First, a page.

Whistleblower (“qui tam”) case against DaVita alleging kickbacks to doctors - Resources

DaVita has agreed to pay the government more than $400 million to settle civil charges alleging DaVita paid doctors kickbacks so that they would refer patients to DaVita's dialysis centers. The total settlement includes $350 million to settle a "qui tam" (whistleblower) case brought by a former employee who is represented by Phillips & Cohen LLP and $11.5 million to settle state Medicaid claims.

Documents in the case:

Excerpts from the qui tam complaint:

  • "One DaVita manager explained to Relator [Barbetta] that Deal Depot [DaVita's mergers and acquisitions department] used these deals to funnel a 'bag of money' to the physicians." (Paragraph 56.)
  • "DaVita deliberately pays more than fair market value for dialysis centers and joint-venture shares it buys from physicians in a position to refer business to the centers, and regularly charges cut-rate, below-market prices when it sells shares of dialysis centers to physicians. This 'Buy High/Sell Low' strategy is the cover DaVita uses to mask the illegal kickbacks it gives these physicians to secure a steady flow of referrals from them." (Paragraphs 57-60.)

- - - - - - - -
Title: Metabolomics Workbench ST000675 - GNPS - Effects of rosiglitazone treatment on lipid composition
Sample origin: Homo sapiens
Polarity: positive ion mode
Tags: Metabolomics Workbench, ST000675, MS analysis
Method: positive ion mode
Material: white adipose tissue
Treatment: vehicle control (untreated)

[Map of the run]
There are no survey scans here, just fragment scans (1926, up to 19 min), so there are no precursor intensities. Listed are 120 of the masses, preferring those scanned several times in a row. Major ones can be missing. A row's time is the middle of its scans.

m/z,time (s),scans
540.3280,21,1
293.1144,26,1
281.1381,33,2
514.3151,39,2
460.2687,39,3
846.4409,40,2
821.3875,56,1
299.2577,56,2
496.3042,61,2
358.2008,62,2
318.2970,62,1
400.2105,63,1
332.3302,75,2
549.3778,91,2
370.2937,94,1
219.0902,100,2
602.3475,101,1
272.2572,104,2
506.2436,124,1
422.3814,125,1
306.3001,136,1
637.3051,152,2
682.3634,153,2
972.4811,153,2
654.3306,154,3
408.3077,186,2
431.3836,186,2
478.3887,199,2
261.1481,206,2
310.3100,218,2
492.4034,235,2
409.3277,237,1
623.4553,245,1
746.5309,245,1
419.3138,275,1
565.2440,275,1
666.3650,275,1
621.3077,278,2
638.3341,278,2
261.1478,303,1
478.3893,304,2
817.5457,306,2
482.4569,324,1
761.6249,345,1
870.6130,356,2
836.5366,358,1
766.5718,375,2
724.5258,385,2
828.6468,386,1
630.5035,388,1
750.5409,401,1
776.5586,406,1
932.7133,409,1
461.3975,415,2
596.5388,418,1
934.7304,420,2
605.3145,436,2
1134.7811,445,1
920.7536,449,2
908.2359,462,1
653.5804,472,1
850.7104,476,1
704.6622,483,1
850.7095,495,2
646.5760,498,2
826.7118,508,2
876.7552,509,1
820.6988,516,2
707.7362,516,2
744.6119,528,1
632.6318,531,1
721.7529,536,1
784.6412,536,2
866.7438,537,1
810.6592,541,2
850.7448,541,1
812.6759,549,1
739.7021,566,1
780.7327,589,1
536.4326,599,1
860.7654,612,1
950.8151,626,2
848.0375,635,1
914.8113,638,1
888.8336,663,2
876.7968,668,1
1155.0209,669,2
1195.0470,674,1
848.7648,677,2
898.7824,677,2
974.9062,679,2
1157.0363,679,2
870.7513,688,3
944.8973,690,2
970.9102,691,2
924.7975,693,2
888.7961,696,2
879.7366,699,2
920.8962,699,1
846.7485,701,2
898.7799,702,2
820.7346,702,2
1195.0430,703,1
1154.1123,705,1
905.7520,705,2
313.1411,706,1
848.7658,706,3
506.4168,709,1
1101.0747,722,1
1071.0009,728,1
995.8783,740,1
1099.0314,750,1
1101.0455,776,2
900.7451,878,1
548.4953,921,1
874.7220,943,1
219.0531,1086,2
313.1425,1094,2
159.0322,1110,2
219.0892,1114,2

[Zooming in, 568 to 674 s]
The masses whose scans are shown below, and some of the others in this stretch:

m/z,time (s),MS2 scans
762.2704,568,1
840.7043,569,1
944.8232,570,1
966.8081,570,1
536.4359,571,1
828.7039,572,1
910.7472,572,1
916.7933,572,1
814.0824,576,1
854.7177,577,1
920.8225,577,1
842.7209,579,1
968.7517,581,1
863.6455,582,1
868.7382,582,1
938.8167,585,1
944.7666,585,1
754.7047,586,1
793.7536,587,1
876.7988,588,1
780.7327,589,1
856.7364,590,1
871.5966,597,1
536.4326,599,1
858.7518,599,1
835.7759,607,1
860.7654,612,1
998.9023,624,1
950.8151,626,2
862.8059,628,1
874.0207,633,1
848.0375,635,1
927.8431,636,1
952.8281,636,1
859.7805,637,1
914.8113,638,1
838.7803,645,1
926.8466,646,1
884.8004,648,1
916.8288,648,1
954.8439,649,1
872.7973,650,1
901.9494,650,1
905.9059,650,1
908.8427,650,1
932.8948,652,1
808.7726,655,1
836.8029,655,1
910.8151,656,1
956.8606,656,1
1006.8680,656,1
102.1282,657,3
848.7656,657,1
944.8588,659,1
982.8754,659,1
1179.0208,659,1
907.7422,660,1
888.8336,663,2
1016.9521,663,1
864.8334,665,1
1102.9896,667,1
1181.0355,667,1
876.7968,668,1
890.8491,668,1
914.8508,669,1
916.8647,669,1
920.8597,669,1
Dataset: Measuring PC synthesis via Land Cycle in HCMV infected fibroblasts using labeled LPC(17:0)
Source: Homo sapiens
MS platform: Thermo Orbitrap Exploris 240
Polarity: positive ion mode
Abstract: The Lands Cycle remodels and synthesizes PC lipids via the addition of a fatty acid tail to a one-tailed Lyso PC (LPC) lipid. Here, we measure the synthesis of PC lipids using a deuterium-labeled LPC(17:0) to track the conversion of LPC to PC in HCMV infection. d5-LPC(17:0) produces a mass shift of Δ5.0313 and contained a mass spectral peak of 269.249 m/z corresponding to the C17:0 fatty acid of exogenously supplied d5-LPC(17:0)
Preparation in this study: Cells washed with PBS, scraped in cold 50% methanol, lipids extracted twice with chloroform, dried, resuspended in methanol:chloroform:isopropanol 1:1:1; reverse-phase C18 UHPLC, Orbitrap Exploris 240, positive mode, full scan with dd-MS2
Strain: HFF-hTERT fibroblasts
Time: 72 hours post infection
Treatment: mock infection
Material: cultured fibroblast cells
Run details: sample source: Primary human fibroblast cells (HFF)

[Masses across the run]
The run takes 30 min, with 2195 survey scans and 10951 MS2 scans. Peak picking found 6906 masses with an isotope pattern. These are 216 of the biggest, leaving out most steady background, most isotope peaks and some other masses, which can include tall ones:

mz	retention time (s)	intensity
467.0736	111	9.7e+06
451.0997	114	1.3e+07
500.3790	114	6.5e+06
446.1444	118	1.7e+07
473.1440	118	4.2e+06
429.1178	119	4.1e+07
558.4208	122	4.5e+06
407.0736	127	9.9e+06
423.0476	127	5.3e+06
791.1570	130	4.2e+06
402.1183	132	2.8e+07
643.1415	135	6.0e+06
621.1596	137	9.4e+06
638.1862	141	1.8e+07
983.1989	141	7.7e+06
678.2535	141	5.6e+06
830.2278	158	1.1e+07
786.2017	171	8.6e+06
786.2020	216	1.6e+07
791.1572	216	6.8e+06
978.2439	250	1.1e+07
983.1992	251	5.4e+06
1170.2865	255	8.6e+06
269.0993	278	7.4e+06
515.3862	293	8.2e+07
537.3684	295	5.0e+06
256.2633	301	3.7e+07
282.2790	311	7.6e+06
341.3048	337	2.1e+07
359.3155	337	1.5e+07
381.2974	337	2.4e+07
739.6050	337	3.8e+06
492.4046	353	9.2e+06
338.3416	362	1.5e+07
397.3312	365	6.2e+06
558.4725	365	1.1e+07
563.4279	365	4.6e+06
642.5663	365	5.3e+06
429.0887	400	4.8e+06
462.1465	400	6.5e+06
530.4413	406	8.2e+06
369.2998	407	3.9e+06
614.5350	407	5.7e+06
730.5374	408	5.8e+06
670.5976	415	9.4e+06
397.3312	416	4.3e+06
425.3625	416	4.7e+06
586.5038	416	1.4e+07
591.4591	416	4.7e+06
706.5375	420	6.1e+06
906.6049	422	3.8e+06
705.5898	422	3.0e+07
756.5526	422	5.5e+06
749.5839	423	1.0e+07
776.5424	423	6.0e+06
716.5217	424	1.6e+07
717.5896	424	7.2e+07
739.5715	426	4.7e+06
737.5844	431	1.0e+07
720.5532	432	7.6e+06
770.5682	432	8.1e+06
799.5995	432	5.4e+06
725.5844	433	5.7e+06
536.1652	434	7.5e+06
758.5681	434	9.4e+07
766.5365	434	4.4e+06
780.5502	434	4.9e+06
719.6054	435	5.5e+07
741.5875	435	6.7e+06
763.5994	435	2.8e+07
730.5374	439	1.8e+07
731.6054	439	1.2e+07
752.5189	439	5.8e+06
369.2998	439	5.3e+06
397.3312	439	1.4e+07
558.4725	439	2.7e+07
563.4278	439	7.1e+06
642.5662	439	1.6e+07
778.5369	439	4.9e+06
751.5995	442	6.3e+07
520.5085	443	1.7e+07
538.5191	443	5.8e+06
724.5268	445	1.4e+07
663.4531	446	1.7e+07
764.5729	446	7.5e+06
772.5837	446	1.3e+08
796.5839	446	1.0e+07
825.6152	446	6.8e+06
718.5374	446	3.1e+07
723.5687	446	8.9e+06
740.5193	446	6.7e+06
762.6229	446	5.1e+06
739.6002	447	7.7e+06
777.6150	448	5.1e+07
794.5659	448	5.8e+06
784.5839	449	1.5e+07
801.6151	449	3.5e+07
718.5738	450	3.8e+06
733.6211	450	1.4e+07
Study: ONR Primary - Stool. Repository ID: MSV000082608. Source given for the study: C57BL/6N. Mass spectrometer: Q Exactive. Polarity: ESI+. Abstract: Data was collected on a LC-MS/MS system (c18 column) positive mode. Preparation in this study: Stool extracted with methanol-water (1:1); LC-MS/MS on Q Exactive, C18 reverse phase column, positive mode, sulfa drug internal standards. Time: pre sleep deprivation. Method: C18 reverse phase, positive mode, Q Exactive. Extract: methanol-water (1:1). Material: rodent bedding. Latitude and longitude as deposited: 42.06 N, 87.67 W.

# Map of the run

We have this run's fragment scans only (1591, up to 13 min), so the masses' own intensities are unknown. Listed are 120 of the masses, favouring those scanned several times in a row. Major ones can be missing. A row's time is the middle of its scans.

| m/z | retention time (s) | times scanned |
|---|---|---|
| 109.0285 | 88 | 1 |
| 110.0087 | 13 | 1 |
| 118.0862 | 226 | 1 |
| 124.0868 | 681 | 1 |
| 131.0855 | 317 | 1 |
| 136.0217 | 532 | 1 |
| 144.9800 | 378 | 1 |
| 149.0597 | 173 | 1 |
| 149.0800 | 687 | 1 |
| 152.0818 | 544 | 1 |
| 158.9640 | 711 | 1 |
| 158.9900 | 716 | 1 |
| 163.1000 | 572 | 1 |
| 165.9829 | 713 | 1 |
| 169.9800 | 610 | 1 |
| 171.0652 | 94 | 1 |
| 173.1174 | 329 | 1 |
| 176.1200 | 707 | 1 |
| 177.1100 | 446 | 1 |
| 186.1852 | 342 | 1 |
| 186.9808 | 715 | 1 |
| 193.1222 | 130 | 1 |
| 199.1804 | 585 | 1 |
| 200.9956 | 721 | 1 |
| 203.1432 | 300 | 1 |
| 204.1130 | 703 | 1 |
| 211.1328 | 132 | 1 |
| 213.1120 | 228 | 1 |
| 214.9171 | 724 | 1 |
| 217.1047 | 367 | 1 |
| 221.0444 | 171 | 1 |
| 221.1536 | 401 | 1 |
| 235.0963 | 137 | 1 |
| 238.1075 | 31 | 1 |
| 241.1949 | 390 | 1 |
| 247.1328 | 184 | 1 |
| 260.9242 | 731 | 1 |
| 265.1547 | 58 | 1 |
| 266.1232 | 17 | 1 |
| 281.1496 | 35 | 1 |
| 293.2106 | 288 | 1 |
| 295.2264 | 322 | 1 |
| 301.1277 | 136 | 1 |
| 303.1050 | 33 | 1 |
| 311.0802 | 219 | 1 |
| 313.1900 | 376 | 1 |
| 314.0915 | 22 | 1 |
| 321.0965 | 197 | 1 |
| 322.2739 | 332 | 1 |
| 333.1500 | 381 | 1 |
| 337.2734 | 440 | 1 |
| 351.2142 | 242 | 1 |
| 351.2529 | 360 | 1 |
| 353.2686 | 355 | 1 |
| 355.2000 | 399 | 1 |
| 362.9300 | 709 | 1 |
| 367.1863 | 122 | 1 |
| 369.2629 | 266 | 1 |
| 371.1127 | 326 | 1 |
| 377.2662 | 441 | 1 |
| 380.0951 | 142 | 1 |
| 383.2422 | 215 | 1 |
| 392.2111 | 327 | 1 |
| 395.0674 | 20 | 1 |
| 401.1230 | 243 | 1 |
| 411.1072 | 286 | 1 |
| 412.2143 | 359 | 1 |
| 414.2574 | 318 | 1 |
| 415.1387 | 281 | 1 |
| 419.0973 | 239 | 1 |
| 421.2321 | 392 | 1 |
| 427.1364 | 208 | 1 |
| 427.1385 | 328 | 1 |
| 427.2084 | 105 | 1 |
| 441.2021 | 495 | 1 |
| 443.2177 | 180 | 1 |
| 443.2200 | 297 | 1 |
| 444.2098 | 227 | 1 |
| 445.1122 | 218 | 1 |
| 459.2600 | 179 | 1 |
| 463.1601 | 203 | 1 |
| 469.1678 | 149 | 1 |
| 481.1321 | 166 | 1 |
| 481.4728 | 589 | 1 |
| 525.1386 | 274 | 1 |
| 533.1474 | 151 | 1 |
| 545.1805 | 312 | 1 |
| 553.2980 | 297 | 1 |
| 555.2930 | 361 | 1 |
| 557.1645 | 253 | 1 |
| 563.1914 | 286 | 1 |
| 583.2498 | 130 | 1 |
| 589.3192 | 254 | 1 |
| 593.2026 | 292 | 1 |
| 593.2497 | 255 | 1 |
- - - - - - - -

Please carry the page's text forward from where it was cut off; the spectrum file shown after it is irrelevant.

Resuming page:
• "The primary mechanism DaVita uses to depress the value of centers DaVita sells is the application of a financial algorithm known as HIPPER compression." (Paragraph 62) "In DaVita's parlance, a HIPPER is a 'High Paying Patient' (i.e., a patient with an insurance plan that reimburses at a high rate.)" (Paragraph 69)
  • "For some transactions, DaVita increased the expected revenue by inflating the projected number of high paying (HIPPER) patients the center was expected to treat. This method, which effectively turns the usual HIPPER assumption on its head, is known colloquially within DaVita as using the 'HIPPER bus' - i.e., assuming a mythic bus full of HIPPERS will routinely drop patients off at the center." (Paragraph 82.)
  • "While Relator [Barbetta] was preparing the financial projects that DaVita planned to give its third-party valuation firm, [a division vice president] told Relator that he had artificially inflated the operating cost projections for the centers because he wanted to 'crush the projections to keep the valuation low.' When Relator indicated discomfort with that brazen admission, [the division vice president] warned him not to 'give me any of that ethics nonsense.'" (Paragraph 88.)